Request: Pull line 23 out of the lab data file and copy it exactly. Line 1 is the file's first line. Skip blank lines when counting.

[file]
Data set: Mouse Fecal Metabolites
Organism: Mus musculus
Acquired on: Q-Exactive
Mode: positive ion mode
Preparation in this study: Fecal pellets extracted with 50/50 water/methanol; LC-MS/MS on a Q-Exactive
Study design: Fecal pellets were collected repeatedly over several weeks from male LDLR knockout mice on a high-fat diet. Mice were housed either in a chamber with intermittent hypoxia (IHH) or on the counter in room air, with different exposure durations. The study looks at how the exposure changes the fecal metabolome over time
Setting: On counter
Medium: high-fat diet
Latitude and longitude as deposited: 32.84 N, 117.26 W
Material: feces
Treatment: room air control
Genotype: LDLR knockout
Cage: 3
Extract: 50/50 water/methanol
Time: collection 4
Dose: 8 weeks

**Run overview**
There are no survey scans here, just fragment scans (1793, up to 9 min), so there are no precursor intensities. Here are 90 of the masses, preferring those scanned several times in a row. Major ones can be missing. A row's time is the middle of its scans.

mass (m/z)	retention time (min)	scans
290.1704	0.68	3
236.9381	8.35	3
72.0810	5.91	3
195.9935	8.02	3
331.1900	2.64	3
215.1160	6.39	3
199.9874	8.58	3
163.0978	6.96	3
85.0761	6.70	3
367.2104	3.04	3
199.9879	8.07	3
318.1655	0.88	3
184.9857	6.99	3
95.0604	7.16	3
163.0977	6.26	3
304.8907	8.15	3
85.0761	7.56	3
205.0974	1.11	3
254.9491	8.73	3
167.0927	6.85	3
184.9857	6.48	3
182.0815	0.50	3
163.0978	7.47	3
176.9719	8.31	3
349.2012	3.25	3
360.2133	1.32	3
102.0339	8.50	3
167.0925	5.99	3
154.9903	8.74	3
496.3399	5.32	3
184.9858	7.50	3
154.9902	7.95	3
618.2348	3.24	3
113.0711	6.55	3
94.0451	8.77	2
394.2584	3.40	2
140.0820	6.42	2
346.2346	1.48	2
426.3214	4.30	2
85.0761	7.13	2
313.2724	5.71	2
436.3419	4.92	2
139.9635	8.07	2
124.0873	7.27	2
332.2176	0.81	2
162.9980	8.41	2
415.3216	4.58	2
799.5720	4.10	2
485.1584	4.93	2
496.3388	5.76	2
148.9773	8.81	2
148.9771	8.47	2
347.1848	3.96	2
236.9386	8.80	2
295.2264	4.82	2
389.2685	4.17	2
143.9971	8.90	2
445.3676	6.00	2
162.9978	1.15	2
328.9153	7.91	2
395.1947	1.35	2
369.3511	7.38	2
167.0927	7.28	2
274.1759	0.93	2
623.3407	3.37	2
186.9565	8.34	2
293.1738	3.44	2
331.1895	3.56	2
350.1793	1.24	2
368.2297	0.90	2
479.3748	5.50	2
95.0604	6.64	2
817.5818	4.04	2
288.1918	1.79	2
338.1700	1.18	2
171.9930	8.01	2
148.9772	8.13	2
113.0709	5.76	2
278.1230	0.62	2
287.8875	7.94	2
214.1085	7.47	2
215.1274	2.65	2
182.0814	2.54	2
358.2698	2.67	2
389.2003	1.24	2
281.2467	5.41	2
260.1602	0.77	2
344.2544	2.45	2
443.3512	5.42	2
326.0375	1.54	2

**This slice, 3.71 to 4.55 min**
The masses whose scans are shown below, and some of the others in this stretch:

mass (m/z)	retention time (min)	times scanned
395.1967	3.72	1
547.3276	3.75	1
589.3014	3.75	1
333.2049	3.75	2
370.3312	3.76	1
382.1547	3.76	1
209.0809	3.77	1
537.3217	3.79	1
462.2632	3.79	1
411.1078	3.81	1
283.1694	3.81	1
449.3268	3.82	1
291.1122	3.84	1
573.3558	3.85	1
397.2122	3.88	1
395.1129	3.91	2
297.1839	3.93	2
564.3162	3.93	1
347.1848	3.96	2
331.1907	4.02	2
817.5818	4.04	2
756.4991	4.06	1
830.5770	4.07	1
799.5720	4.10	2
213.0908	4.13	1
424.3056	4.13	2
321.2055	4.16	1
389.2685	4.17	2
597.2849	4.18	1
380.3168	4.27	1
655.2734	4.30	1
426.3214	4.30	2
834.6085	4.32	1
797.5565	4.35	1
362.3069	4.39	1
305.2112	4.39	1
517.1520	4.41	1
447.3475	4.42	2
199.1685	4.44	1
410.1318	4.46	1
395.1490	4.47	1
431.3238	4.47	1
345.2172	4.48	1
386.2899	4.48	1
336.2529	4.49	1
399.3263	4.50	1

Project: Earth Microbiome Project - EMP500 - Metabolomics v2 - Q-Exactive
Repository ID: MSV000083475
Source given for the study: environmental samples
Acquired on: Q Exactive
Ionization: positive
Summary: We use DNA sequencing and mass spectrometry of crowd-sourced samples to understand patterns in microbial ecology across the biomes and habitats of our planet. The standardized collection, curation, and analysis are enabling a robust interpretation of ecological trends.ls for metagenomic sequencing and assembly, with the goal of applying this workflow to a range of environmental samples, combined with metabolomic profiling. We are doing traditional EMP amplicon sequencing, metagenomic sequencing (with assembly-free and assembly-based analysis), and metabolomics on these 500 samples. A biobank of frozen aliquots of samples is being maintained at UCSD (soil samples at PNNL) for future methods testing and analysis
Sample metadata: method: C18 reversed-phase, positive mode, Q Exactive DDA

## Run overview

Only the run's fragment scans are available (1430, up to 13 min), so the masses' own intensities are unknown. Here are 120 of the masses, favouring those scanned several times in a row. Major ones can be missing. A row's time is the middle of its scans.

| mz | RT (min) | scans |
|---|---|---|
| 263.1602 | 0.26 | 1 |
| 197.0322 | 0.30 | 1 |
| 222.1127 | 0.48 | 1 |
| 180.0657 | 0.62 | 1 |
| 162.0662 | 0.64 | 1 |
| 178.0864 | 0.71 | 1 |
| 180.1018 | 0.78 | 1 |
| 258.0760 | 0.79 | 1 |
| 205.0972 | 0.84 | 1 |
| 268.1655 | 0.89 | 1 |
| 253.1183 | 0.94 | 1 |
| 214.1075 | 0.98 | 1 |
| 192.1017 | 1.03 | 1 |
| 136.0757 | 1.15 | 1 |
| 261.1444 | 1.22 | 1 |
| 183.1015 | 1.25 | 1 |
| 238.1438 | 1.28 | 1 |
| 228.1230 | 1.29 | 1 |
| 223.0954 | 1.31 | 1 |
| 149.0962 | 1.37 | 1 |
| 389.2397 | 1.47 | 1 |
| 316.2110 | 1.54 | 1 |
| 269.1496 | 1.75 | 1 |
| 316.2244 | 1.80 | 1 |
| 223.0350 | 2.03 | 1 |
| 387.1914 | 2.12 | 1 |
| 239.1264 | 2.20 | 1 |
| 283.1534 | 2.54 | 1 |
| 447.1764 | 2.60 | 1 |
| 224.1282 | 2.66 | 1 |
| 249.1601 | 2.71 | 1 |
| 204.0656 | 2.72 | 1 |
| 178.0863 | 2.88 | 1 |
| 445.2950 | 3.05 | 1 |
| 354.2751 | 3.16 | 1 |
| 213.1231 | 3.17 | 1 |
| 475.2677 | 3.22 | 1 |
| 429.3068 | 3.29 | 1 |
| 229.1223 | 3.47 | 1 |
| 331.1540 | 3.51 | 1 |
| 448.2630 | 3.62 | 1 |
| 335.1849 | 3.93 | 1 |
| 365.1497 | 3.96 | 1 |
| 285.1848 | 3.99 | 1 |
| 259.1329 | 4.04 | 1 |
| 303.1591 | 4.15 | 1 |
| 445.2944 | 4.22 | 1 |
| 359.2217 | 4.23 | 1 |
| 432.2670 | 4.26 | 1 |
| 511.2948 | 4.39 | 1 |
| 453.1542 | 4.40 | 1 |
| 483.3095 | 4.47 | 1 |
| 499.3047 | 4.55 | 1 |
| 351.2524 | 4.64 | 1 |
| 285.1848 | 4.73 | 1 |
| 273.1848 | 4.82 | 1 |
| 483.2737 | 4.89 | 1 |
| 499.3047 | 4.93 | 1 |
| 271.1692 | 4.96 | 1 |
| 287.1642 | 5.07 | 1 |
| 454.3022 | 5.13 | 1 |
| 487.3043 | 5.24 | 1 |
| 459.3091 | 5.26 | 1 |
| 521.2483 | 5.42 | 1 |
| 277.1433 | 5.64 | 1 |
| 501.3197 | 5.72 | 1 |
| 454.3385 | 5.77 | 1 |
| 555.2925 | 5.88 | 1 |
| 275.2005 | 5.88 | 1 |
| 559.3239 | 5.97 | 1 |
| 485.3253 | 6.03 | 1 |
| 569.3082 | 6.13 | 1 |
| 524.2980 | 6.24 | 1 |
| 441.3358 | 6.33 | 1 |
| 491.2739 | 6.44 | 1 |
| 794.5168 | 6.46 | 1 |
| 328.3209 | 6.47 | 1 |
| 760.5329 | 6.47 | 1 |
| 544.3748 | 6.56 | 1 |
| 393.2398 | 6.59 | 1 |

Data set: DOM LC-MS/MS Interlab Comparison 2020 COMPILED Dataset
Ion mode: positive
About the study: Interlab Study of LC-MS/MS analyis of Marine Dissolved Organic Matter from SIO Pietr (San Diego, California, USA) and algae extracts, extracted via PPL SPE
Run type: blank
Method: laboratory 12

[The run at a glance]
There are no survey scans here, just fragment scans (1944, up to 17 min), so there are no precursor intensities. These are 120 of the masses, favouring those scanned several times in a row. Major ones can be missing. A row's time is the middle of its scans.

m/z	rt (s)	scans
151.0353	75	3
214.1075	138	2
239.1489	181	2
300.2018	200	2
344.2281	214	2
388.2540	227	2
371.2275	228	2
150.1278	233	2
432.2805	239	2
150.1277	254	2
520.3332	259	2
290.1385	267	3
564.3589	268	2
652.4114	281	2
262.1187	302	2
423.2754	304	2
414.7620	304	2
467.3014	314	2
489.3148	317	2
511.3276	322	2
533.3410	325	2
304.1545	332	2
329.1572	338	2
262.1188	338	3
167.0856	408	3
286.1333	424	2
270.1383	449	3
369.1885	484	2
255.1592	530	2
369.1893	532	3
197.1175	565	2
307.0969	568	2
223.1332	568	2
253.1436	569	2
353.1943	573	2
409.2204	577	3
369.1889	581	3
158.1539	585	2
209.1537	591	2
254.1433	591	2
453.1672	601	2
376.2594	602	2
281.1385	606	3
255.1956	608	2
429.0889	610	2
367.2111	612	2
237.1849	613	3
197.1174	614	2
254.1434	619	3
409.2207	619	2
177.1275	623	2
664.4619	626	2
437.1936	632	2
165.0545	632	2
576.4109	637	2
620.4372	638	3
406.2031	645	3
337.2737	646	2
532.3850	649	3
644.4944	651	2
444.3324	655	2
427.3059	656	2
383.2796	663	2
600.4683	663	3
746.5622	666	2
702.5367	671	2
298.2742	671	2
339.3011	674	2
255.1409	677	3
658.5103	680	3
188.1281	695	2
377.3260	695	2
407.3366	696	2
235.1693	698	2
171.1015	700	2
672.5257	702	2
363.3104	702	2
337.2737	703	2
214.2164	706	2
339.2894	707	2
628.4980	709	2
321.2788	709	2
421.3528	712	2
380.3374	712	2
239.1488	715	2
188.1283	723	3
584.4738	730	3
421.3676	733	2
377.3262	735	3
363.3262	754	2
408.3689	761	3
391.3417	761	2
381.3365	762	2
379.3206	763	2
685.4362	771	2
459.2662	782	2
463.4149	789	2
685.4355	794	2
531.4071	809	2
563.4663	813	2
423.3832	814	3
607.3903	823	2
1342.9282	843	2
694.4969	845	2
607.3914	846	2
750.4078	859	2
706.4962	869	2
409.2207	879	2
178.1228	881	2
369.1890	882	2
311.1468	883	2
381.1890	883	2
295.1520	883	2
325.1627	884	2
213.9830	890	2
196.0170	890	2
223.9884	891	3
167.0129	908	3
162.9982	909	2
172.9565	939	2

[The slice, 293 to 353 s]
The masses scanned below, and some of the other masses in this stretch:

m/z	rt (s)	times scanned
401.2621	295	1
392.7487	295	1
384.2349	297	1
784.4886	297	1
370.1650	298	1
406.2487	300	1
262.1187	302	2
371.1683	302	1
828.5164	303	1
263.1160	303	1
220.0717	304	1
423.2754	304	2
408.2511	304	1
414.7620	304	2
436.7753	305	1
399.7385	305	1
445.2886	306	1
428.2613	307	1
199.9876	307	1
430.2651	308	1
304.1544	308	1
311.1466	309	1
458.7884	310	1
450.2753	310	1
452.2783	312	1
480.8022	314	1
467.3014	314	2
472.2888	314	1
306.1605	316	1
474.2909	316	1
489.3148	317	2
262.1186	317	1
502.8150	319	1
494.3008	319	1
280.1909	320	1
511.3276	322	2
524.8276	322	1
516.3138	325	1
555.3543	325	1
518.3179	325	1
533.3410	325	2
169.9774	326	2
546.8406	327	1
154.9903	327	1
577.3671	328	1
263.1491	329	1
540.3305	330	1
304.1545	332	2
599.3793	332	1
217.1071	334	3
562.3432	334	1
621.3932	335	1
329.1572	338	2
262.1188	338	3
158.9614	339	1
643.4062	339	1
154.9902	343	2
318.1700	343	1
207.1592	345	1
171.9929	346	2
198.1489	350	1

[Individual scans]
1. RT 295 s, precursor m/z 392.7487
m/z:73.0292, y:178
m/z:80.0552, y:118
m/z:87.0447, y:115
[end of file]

195.9935	8.02	3